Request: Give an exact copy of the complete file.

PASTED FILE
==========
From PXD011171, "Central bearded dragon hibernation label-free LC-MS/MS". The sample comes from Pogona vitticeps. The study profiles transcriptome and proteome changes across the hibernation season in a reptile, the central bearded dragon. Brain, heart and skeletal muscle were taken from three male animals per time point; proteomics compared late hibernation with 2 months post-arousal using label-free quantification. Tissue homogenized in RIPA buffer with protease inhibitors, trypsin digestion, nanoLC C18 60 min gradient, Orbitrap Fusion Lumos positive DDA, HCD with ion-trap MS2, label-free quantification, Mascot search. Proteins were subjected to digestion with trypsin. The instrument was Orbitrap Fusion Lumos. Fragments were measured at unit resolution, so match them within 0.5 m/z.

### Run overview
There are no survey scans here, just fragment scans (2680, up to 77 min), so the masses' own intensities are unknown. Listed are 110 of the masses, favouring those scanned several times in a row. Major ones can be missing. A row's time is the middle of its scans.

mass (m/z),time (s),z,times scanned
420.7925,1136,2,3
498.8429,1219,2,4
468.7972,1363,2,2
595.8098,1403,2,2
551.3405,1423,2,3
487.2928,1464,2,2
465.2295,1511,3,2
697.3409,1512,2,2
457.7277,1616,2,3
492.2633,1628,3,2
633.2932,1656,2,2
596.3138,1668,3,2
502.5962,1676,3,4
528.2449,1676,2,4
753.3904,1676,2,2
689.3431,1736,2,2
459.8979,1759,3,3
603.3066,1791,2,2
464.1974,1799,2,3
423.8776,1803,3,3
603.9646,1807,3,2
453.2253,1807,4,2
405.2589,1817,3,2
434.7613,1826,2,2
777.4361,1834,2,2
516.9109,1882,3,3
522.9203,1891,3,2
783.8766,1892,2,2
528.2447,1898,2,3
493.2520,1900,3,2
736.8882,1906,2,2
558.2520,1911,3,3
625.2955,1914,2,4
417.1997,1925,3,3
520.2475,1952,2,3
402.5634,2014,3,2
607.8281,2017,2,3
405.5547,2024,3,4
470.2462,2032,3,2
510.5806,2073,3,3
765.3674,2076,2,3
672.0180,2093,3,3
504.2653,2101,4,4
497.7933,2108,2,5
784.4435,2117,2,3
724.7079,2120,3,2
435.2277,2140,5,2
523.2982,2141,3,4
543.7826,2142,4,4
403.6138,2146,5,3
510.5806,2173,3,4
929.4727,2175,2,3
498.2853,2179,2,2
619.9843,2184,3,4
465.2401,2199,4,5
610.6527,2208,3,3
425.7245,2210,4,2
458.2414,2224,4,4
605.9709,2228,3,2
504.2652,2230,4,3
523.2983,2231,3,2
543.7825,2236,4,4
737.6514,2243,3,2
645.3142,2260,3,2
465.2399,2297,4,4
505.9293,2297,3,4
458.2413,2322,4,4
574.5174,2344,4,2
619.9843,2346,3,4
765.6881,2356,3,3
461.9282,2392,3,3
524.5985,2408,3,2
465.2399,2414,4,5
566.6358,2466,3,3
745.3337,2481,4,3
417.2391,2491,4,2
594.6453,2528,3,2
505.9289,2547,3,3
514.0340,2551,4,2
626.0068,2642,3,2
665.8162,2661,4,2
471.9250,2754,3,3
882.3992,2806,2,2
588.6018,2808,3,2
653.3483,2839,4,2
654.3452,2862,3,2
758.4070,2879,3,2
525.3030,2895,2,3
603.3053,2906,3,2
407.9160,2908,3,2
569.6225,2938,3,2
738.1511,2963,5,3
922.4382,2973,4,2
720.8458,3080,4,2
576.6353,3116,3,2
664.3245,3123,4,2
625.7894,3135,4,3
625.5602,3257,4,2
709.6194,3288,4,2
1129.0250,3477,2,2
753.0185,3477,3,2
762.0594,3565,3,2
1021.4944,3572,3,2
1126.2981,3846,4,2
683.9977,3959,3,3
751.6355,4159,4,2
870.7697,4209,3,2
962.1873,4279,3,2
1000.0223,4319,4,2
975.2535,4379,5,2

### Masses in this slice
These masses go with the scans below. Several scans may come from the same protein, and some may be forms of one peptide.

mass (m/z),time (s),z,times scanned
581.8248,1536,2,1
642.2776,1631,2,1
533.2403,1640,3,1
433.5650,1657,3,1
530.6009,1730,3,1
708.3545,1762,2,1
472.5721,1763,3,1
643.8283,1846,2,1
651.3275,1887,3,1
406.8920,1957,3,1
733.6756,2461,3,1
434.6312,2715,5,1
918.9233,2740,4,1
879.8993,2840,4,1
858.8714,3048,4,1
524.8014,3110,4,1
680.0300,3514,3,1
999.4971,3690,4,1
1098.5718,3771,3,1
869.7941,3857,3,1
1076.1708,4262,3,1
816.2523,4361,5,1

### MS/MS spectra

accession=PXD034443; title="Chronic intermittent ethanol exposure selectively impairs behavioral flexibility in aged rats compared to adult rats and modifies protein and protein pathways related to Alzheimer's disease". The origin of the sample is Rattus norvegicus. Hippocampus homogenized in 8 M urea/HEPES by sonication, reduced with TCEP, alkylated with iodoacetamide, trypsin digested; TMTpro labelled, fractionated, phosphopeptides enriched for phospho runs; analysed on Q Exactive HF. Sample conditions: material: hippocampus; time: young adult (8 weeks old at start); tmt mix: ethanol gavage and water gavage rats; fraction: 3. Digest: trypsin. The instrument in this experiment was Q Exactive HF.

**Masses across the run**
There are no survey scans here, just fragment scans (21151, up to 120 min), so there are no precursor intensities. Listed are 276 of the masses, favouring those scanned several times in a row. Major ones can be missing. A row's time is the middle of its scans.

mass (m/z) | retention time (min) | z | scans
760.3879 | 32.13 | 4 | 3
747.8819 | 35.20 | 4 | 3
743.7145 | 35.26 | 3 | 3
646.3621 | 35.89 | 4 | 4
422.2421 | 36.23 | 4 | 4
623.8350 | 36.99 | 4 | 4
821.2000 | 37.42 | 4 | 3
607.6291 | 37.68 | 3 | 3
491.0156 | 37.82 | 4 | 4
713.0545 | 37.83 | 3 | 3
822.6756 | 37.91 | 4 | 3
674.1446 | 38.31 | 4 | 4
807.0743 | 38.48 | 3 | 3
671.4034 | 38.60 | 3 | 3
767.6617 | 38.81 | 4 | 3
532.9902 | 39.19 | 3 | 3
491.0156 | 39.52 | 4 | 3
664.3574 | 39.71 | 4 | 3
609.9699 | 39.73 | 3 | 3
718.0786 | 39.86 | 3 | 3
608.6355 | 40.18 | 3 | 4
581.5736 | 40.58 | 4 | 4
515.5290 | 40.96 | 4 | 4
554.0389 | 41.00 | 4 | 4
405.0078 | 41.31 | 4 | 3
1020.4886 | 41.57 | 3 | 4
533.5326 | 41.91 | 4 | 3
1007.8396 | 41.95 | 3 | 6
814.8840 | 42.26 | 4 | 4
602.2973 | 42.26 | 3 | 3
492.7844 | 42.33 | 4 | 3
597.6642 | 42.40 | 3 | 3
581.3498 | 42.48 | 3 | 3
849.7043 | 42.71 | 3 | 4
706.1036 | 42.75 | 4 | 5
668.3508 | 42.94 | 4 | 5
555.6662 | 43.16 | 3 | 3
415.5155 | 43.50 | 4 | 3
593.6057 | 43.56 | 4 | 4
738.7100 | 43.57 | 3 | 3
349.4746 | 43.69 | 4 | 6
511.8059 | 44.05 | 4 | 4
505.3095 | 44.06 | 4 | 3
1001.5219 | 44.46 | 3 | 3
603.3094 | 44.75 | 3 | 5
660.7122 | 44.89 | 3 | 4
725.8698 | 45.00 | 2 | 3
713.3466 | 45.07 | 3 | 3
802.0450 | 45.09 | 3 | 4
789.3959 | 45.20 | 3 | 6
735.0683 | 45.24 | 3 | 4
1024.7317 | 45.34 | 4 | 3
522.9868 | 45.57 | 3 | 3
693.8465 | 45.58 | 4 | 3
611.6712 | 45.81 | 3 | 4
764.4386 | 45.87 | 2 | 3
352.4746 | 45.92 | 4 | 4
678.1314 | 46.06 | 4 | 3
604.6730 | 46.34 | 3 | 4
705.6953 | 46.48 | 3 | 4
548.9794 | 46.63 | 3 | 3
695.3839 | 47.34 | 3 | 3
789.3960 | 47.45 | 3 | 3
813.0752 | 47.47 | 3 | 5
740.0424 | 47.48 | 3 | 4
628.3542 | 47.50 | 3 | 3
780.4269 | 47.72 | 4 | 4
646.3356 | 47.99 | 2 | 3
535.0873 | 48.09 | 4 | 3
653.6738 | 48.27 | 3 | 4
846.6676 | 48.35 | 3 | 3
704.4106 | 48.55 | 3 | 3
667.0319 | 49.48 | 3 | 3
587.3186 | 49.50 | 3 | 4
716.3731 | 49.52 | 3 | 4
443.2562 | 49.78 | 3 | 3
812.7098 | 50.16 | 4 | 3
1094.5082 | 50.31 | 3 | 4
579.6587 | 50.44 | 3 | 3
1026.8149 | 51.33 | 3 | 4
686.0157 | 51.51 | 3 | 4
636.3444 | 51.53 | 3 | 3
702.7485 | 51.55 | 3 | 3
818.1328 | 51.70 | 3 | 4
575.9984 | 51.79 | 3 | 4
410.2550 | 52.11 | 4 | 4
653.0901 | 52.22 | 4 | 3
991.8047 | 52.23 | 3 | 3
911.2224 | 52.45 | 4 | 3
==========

From PXD011171, "Central bearded dragon hibernation label-free LC-MS/MS". The sample comes from Pogona vitticeps. The study profiles transcriptome and proteome changes across the hibernation season in a reptile, the central bearded dragon. Brain, heart and skeletal muscle were taken from three male animals per time point; proteomics compared late hibernation with 2 months post-arousal using label-free quantification. Tissue homogenized in RIPA buffer with protease inhibitors, trypsin digestion, nanoLC C18 60 min gradient, Orbitrap Fusion Lumos positive DDA, HCD with ion-trap MS2, label-free quantification, Mascot search. Proteins were subjected to digestion with trypsin. The instrument was Orbitrap Fusion Lumos. Fragments were measured at unit resolution, so match them within 0.5 m/z.

### Run overview
There are no survey scans here, just fragment scans (2680, up to 77 min), so the masses' own intensities are unknown. Listed are 110 of the masses, favouring those scanned several times in a row. Major ones can be missing. A row's time is the middle of its scans.

mass (m/z),time (s),z,times scanned
420.7925,1136,2,3
498.8429,1219,2,4
468.7972,1363,2,2
595.8098,1403,2,2
551.3405,1423,2,3
487.2928,1464,2,2
465.2295,1511,3,2
697.3409,1512,2,2
457.7277,1616,2,3
492.2633,1628,3,2
633.2932,1656,2,2
596.3138,1668,3,2
502.5962,1676,3,4
528.2449,1676,2,4
753.3904,1676,2,2
689.3431,1736,2,2
459.8979,1759,3,3
603.3066,1791,2,2
464.1974,1799,2,3
423.8776,1803,3,3
603.9646,1807,3,2
453.2253,1807,4,2
405.2589,1817,3,2
434.7613,1826,2,2
777.4361,1834,2,2
516.9109,1882,3,3
522.9203,1891,3,2
783.8766,1892,2,2
528.2447,1898,2,3
493.2520,1900,3,2
736.8882,1906,2,2
558.2520,1911,3,3
625.2955,1914,2,4
417.1997,1925,3,3
520.2475,1952,2,3
402.5634,2014,3,2
607.8281,2017,2,3
405.5547,2024,3,4
470.2462,2032,3,2
510.5806,2073,3,3
765.3674,2076,2,3
672.0180,2093,3,3
504.2653,2101,4,4
497.7933,2108,2,5
784.4435,2117,2,3
724.7079,2120,3,2
435.2277,2140,5,2
523.2982,2141,3,4
543.7826,2142,4,4
403.6138,2146,5,3
510.5806,2173,3,4
929.4727,2175,2,3
498.2853,2179,2,2
619.9843,2184,3,4
465.2401,2199,4,5
610.6527,2208,3,3
425.7245,2210,4,2
458.2414,2224,4,4
605.9709,2228,3,2
504.2652,2230,4,3
523.2983,2231,3,2
543.7825,2236,4,4
737.6514,2243,3,2
645.3142,2260,3,2
465.2399,2297,4,4
505.9293,2297,3,4
458.2413,2322,4,4
574.5174,2344,4,2
619.9843,2346,3,4
765.6881,2356,3,3
461.9282,2392,3,3
524.5985,2408,3,2
465.2399,2414,4,5
566.6358,2466,3,3
745.3337,2481,4,3
417.2391,2491,4,2
594.6453,2528,3,2
505.9289,2547,3,3
514.0340,2551,4,2
626.0068,2642,3,2
665.8162,2661,4,2
471.9250,2754,3,3
882.3992,2806,2,2
588.6018,2808,3,2
653.3483,2839,4,2
654.3452,2862,3,2
758.4070,2879,3,2
525.3030,2895,2,3
603.3053,2906,3,2
407.9160,2908,3,2
569.6225,2938,3,2
738.1511,2963,5,3
922.4382,2973,4,2
720.8458,3080,4,2
576.6353,3116,3,2
664.3245,3123,4,2
625.7894,3135,4,3
625.5602,3257,4,2
709.6194,3288,4,2
1129.0250,3477,2,2
753.0185,3477,3,2
762.0594,3565,3,2
1021.4944,3572,3,2
1126.2981,3846,4,2
683.9977,3959,3,3
751.6355,4159,4,2
870.7697,4209,3,2
962.1873,4279,3,2
1000.0223,4319,4,2
975.2535,4379,5,2

### Masses in this slice
These masses go with the scans below. Several scans may come from the same protein, and some may be forms of one peptide.

mass (m/z),time (s),z,times scanned
581.8248,1536,2,1
642.2776,1631,2,1
533.2403,1640,3,1
433.5650,1657,3,1
530.6009,1730,3,1
708.3545,1762,2,1
472.5721,1763,3,1
643.8283,1846,2,1
651.3275,1887,3,1
406.8920,1957,3,1
733.6756,2461,3,1
434.6312,2715,5,1
918.9233,2740,4,1
879.8993,2840,4,1
858.8714,3048,4,1
524.8014,3110,4,1
680.0300,3514,3,1
999.4971,3690,4,1
1098.5718,3771,3,1
869.7941,3857,3,1
1076.1708,4262,3,1
816.2523,4361,5,1

### MS/MS spectra

accession=PXD034443; title="Chronic intermittent ethanol exposure selectively impairs behavioral flexibility in aged rats compared to adult rats and modifies protein and protein pathways related to Alzheimer's disease". The origin of the sample is Rattus norvegicus. Hippocampus homogenized in 8 M urea/HEPES by sonication, reduced with TCEP, alkylated with iodoacetamide, trypsin digested; TMTpro labelled, fractionated, phosphopeptides enriched for phospho runs; analysed on Q Exactive HF. Sample conditions: material: hippocampus; time: young adult (8 weeks old at start); tmt mix: ethanol gavage and water gavage rats; fraction: 3. Digest: trypsin. The instrument in this experiment was Q Exactive HF.

**Masses across the run**
There are no survey scans here, just fragment scans (21151, up to 120 min), so there are no precursor intensities. Listed are 276 of the masses, favouring those scanned several times in a row. Major ones can be missing. A row's time is the middle of its scans.

mass (m/z) | retention time (min) | z | scans
760.3879 | 32.13 | 4 | 3
747.8819 | 35.20 | 4 | 3
743.7145 | 35.26 | 3 | 3
646.3621 | 35.89 | 4 | 4
422.2421 | 36.23 | 4 | 4
623.8350 | 36.99 | 4 | 4
821.2000 | 37.42 | 4 | 3
607.6291 | 37.68 | 3 | 3
491.0156 | 37.82 | 4 | 4
713.0545 | 37.83 | 3 | 3
822.6756 | 37.91 | 4 | 3
674.1446 | 38.31 | 4 | 4
807.0743 | 38.48 | 3 | 3
671.4034 | 38.60 | 3 | 3
767.6617 | 38.81 | 4 | 3
532.9902 | 39.19 | 3 | 3
491.0156 | 39.52 | 4 | 3
664.3574 | 39.71 | 4 | 3
609.9699 | 39.73 | 3 | 3
718.0786 | 39.86 | 3 | 3
608.6355 | 40.18 | 3 | 4
581.5736 | 40.58 | 4 | 4
515.5290 | 40.96 | 4 | 4
554.0389 | 41.00 | 4 | 4
405.0078 | 41.31 | 4 | 3
1020.4886 | 41.57 | 3 | 4
533.5326 | 41.91 | 4 | 3
1007.8396 | 41.95 | 3 | 6
814.8840 | 42.26 | 4 | 4
602.2973 | 42.26 | 3 | 3
492.7844 | 42.33 | 4 | 3
597.6642 | 42.40 | 3 | 3
581.3498 | 42.48 | 3 | 3
849.7043 | 42.71 | 3 | 4
706.1036 | 42.75 | 4 | 5
668.3508 | 42.94 | 4 | 5
555.6662 | 43.16 | 3 | 3
415.5155 | 43.50 | 4 | 3
593.6057 | 43.56 | 4 | 4
738.7100 | 43.57 | 3 | 3
349.4746 | 43.69 | 4 | 6
511.8059 | 44.05 | 4 | 4
505.3095 | 44.06 | 4 | 3
1001.5219 | 44.46 | 3 | 3
603.3094 | 44.75 | 3 | 5
660.7122 | 44.89 | 3 | 4
725.8698 | 45.00 | 2 | 3
713.3466 | 45.07 | 3 | 3
802.0450 | 45.09 | 3 | 4
789.3959 | 45.20 | 3 | 6
735.0683 | 45.24 | 3 | 4
1024.7317 | 45.34 | 4 | 3
522.9868 | 45.57 | 3 | 3
693.8465 | 45.58 | 4 | 3
611.6712 | 45.81 | 3 | 4
764.4386 | 45.87 | 2 | 3
352.4746 | 45.92 | 4 | 4
678.1314 | 46.06 | 4 | 3
604.6730 | 46.34 | 3 | 4
705.6953 | 46.48 | 3 | 4
548.9794 | 46.63 | 3 | 3
695.3839 | 47.34 | 3 | 3
789.3960 | 47.45 | 3 | 3
813.0752 | 47.47 | 3 | 5
740.0424 | 47.48 | 3 | 4
628.3542 | 47.50 | 3 | 3
780.4269 | 47.72 | 4 | 4
646.3356 | 47.99 | 2 | 3
535.0873 | 48.09 | 4 | 3
653.6738 | 48.27 | 3 | 4
846.6676 | 48.35 | 3 | 3
704.4106 | 48.55 | 3 | 3
667.0319 | 49.48 | 3 | 3
587.3186 | 49.50 | 3 | 4
716.3731 | 49.52 | 3 | 4
443.2562 | 49.78 | 3 | 3
812.7098 | 50.16 | 4 | 3
1094.5082 | 50.31 | 3 | 4
579.6587 | 50.44 | 3 | 3
1026.8149 | 51.33 | 3 | 4
686.0157 | 51.51 | 3 | 4
636.3444 | 51.53 | 3 | 3
702.7485 | 51.55 | 3 | 3
818.1328 | 51.70 | 3 | 4
575.9984 | 51.79 | 3 | 4
410.2550 | 52.11 | 4 | 4
653.0901 | 52.22 | 4 | 3
991.8047 | 52.23 | 3 | 3
911.2224 | 52.45 | 4 | 3